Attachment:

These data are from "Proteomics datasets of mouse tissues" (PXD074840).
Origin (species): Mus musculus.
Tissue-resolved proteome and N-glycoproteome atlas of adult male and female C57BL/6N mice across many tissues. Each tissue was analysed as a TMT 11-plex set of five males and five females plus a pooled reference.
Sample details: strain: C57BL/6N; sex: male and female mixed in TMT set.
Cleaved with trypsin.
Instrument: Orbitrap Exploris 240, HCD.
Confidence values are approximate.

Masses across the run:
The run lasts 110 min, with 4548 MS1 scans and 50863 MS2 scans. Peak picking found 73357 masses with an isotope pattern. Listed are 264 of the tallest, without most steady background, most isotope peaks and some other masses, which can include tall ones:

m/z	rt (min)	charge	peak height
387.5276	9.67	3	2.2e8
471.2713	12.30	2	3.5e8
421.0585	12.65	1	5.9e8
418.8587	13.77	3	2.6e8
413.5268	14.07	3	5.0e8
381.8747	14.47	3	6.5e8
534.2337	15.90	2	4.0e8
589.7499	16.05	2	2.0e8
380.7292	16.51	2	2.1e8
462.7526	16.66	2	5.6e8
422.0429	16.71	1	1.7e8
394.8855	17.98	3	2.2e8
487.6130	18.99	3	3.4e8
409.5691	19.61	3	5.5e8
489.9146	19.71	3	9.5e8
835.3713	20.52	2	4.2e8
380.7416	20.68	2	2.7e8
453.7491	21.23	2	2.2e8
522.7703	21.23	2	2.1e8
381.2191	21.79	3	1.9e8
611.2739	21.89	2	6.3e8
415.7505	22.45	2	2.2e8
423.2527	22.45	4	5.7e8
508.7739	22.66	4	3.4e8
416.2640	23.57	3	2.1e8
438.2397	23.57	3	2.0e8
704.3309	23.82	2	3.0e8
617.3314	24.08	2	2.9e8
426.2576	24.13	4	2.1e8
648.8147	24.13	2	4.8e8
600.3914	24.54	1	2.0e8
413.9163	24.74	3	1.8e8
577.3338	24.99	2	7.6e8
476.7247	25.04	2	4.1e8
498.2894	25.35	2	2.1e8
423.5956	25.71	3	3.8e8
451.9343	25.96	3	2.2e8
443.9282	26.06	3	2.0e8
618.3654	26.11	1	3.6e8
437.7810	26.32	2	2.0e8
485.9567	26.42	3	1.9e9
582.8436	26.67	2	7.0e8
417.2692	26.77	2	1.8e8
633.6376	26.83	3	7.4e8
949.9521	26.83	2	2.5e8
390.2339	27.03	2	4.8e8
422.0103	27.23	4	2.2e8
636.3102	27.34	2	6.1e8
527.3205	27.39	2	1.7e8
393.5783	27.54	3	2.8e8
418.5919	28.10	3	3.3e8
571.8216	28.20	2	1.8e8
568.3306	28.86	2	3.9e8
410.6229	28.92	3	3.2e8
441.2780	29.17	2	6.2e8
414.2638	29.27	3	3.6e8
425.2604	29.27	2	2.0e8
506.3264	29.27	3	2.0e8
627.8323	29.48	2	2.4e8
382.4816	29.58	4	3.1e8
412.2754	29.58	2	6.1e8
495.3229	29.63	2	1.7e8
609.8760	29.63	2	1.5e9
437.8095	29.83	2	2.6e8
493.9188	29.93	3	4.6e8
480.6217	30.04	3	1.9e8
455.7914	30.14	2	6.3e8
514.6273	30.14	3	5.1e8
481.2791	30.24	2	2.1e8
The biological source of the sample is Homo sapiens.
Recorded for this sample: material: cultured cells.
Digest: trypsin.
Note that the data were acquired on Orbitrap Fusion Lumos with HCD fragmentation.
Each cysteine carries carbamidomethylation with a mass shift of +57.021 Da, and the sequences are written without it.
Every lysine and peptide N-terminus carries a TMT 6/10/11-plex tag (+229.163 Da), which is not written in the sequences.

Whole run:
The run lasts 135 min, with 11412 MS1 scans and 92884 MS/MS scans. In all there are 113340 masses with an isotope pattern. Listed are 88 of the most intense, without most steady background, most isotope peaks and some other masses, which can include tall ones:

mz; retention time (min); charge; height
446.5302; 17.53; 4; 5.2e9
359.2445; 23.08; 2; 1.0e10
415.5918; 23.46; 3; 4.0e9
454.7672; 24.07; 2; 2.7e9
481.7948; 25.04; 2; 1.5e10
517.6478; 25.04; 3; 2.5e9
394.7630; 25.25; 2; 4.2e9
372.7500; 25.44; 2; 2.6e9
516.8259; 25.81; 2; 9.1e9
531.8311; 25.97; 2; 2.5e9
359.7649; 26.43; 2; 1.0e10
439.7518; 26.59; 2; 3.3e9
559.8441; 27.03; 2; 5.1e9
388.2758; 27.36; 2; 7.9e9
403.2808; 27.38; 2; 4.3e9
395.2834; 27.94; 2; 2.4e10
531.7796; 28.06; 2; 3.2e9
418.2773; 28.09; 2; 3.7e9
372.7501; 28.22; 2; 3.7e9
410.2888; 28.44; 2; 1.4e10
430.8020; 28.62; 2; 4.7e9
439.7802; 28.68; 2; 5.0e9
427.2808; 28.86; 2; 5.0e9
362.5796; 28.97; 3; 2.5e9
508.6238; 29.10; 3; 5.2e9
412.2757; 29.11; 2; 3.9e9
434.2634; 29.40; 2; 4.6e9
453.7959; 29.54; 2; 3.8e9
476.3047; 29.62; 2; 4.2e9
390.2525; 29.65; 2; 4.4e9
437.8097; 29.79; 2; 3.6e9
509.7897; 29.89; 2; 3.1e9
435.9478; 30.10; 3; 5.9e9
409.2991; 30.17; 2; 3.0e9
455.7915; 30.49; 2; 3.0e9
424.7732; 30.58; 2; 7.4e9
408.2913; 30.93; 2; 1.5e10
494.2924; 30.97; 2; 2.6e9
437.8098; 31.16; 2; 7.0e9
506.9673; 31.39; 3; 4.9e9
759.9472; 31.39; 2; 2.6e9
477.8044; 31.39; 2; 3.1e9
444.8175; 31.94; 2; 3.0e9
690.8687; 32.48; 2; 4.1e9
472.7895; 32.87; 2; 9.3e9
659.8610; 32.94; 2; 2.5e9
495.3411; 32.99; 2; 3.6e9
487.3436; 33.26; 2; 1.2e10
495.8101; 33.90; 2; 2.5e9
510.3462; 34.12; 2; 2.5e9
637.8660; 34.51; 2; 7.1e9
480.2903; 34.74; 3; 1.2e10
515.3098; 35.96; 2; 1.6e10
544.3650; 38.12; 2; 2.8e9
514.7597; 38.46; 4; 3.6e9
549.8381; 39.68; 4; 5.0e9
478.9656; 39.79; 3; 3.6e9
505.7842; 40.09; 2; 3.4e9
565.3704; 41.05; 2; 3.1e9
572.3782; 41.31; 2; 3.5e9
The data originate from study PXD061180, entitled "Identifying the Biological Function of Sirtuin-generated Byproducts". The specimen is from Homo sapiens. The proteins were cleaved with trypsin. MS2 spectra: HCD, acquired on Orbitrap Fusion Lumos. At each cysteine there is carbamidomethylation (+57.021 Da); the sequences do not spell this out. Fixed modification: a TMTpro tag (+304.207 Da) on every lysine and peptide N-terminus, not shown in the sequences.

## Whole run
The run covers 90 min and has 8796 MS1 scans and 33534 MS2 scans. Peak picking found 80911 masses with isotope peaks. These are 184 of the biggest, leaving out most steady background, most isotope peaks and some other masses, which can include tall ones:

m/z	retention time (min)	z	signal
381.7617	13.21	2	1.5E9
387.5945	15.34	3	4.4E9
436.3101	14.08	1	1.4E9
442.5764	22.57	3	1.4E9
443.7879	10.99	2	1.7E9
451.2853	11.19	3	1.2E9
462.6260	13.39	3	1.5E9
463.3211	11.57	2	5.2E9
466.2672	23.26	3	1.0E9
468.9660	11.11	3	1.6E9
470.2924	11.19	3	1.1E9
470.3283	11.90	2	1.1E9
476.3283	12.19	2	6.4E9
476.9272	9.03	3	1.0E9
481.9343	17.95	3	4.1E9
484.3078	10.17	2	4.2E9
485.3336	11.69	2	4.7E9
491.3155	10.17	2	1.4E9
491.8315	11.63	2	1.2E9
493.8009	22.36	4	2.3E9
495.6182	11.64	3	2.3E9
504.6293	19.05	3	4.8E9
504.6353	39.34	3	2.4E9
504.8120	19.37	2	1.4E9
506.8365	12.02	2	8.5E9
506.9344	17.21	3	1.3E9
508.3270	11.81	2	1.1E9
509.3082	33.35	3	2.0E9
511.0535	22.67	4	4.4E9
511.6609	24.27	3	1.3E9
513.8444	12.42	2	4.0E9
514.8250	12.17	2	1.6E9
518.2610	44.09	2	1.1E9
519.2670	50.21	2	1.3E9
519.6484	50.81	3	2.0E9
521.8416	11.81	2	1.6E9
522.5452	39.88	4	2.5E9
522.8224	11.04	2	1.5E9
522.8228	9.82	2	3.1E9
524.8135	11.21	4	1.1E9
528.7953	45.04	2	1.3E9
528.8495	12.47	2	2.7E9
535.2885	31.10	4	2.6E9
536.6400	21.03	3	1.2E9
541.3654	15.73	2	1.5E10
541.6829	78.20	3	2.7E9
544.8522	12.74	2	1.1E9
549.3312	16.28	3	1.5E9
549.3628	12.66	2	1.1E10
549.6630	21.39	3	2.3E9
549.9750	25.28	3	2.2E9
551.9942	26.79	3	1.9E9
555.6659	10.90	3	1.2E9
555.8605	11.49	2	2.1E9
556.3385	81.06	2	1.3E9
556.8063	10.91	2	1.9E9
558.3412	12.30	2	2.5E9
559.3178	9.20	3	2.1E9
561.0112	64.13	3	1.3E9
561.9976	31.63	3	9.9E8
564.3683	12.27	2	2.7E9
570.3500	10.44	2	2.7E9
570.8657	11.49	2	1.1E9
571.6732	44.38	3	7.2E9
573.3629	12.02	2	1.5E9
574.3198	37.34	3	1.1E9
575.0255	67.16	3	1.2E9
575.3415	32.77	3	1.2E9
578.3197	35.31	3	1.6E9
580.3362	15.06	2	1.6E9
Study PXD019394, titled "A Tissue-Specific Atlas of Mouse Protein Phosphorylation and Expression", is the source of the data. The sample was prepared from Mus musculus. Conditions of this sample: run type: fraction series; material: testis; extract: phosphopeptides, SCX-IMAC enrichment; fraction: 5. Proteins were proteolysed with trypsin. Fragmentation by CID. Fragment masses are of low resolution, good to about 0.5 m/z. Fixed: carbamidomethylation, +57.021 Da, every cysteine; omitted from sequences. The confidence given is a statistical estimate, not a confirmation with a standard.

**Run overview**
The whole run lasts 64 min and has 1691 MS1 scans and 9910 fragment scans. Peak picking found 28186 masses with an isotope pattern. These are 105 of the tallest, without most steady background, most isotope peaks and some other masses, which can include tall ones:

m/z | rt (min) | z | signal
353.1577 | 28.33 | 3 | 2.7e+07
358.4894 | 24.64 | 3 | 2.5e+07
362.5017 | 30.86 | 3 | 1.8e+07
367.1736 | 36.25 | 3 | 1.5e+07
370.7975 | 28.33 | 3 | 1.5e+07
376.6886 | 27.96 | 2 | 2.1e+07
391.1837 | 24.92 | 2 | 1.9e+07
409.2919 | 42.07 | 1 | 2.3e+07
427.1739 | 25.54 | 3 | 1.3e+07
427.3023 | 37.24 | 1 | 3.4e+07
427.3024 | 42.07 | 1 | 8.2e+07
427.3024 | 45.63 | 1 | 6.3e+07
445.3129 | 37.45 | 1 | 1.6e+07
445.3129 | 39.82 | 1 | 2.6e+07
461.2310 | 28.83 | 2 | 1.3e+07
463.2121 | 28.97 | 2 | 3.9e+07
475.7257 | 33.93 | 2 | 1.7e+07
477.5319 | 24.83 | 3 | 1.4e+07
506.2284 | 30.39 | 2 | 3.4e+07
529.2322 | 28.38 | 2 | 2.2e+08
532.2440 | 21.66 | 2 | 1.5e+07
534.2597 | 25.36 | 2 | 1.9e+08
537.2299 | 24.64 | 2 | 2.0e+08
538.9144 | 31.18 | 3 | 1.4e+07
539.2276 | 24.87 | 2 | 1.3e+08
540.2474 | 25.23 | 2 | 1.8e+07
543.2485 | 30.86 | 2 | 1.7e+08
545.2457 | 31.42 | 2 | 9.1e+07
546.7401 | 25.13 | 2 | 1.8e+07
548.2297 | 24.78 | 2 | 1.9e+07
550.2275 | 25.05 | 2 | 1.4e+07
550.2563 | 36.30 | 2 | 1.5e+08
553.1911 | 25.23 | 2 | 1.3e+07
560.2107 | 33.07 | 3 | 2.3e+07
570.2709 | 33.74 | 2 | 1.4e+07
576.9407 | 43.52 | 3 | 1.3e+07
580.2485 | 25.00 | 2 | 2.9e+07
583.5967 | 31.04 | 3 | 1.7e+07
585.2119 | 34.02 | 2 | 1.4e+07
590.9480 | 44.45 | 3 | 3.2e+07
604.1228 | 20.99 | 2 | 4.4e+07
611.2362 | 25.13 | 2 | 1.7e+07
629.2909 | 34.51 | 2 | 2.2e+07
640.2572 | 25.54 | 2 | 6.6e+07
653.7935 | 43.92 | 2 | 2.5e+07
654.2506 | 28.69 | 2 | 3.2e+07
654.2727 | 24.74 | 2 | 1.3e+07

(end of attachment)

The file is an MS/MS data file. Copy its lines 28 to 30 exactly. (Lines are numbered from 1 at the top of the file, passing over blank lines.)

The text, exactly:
453.7491	21.23	2	2.2e8
522.7703	21.23	2	2.1e8
381.2191	21.79	3	1.9e8